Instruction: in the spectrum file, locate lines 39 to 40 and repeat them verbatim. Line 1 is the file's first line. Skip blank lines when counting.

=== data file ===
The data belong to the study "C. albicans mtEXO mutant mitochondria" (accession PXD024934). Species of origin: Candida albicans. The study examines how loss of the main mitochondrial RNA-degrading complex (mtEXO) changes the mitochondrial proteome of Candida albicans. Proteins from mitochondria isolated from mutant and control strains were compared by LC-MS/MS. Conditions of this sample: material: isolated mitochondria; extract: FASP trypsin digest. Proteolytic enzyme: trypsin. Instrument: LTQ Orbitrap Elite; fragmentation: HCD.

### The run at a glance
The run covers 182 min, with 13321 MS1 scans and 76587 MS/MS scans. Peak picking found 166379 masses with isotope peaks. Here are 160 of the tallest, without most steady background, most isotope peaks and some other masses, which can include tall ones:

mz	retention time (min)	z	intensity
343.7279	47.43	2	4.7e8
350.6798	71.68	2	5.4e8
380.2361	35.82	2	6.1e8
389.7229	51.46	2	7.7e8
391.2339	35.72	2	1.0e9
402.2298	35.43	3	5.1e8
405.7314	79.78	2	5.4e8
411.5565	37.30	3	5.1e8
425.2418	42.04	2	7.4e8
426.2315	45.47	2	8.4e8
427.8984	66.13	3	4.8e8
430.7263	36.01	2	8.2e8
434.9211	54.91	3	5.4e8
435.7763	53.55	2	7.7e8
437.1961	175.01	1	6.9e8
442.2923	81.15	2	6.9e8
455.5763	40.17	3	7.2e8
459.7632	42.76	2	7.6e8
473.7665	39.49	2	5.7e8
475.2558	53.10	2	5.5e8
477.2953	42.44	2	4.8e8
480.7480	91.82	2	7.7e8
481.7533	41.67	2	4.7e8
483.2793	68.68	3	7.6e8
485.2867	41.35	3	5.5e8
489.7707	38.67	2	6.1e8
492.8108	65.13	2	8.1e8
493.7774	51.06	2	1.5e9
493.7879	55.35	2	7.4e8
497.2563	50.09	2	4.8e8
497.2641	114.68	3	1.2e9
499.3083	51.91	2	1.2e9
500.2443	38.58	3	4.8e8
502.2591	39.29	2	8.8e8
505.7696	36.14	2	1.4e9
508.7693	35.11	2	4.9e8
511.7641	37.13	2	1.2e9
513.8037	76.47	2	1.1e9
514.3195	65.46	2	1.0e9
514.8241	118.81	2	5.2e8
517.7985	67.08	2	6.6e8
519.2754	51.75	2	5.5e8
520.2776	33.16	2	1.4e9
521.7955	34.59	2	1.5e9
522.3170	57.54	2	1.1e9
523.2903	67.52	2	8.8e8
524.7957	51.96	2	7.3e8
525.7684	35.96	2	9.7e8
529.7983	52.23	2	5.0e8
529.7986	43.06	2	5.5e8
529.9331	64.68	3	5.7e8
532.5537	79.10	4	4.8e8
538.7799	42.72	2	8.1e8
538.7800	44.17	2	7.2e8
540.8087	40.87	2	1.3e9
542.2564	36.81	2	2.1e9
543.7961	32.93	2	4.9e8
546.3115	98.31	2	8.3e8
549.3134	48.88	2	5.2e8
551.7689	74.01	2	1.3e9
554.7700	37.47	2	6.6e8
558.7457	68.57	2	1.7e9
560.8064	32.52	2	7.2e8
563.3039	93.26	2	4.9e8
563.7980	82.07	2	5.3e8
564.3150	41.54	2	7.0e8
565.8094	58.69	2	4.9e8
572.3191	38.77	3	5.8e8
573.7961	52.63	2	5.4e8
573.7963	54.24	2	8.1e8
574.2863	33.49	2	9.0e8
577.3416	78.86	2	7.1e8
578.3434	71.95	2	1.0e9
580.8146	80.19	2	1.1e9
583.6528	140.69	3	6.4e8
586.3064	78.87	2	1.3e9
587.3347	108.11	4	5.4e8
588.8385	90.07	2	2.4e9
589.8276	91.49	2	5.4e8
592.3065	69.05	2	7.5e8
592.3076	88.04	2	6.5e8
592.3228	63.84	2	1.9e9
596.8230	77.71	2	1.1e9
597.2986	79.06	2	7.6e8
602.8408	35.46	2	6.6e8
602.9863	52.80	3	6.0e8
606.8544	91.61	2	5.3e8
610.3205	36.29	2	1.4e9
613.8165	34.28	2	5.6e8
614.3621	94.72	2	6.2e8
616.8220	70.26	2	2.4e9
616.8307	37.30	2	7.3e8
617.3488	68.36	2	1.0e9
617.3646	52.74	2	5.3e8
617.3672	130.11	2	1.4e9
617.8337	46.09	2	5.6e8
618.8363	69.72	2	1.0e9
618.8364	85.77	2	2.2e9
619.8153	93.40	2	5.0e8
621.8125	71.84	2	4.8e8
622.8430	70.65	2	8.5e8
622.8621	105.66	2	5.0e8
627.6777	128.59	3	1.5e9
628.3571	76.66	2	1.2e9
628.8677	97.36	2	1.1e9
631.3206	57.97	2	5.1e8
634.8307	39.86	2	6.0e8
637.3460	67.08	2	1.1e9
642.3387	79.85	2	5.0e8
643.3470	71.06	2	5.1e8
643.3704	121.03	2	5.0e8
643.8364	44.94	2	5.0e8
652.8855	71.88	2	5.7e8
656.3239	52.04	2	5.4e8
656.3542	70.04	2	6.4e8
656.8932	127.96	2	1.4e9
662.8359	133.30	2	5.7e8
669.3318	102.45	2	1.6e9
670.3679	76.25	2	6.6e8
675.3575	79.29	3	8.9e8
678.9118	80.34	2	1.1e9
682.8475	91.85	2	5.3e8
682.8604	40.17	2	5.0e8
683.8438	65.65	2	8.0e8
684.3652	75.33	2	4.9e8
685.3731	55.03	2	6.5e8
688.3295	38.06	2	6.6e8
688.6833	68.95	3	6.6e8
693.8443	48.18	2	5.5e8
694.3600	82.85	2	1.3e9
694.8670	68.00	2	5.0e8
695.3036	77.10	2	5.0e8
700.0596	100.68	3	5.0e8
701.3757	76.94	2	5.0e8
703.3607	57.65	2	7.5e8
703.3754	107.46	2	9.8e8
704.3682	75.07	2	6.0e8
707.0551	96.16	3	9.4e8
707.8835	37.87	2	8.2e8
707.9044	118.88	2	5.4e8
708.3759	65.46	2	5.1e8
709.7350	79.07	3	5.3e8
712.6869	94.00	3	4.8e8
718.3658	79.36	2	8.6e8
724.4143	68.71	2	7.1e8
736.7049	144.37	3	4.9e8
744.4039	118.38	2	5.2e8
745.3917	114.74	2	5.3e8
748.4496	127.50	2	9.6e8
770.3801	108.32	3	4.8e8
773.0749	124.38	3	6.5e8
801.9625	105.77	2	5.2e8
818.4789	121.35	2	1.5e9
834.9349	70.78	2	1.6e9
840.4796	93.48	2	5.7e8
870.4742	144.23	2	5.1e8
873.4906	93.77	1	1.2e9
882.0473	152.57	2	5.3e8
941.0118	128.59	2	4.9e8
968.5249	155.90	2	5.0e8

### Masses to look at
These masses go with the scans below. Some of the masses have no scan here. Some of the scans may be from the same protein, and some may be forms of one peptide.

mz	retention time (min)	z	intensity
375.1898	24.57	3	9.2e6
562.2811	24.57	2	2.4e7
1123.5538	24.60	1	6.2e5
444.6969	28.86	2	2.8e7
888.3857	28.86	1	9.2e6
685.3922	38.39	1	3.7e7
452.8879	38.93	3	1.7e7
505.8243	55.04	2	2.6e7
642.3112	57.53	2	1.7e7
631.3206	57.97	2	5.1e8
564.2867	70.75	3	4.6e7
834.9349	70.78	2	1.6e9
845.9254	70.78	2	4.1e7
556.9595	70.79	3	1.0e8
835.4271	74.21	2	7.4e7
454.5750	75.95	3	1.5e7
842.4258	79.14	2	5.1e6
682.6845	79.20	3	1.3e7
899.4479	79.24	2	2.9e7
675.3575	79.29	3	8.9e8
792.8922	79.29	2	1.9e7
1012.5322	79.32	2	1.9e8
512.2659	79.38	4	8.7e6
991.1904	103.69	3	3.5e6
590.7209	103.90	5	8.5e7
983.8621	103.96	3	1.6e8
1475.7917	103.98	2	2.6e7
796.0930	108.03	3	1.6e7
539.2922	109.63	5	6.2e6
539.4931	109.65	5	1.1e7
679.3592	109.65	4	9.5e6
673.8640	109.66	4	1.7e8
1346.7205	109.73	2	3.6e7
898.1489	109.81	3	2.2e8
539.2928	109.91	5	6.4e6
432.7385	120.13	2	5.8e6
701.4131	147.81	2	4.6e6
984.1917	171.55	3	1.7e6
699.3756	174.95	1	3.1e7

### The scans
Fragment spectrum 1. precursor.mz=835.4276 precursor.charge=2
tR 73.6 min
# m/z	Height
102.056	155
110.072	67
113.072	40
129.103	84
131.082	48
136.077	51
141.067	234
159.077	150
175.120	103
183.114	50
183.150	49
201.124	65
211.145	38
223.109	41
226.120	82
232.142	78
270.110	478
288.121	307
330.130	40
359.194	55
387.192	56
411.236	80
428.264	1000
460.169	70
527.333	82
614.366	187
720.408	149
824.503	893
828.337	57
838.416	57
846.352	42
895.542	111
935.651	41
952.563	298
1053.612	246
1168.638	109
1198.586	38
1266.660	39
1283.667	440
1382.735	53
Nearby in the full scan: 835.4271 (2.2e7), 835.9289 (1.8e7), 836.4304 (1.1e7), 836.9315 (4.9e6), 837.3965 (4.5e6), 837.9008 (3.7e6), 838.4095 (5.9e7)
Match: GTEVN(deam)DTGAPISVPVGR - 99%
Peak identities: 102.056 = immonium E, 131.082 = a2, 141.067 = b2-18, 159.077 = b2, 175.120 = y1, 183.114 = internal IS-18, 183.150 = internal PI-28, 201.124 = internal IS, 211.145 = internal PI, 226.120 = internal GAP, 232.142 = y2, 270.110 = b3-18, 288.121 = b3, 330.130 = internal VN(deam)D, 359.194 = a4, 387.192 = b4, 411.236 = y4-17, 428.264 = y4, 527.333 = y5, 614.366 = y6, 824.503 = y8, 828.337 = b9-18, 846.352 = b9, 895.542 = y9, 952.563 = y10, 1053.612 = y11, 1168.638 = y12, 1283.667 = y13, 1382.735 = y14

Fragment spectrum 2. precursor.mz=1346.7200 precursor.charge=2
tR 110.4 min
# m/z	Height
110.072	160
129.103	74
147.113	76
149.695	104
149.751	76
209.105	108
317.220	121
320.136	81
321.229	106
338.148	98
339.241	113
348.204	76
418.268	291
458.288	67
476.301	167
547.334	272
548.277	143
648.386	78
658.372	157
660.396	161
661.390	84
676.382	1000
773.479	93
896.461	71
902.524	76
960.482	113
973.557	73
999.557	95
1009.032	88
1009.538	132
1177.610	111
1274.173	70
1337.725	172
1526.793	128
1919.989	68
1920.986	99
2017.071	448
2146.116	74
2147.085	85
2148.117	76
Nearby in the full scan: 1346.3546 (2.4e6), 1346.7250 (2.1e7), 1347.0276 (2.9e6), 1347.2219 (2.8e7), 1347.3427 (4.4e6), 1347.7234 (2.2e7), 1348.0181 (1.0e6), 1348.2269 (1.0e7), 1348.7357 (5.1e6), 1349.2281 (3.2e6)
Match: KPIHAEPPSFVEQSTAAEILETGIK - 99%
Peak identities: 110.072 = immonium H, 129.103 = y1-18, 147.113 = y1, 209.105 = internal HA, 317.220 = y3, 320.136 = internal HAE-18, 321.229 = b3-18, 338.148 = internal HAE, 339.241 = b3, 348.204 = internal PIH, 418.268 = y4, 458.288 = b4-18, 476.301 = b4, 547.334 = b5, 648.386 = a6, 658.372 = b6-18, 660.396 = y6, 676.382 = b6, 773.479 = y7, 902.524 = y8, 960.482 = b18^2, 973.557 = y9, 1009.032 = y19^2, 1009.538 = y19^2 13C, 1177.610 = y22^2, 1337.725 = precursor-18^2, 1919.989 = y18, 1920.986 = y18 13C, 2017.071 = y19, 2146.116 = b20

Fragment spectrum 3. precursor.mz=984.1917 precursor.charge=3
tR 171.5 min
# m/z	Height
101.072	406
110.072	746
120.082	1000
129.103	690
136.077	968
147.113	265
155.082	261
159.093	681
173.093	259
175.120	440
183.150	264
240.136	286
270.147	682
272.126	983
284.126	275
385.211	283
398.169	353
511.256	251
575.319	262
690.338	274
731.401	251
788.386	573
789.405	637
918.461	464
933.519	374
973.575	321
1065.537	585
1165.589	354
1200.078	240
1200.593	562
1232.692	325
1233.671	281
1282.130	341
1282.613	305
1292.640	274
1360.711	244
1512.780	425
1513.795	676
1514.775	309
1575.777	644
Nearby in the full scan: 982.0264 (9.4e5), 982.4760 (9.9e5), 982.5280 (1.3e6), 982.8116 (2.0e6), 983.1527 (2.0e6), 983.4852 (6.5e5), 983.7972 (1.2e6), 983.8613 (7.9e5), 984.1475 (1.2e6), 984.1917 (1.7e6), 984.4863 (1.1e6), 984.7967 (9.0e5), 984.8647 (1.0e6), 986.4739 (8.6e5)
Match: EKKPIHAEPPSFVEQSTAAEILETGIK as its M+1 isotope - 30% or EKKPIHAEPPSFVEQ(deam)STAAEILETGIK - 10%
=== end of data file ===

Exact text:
505.7696	36.14	2	1.4e9
508.7693	35.11	2	4.9e8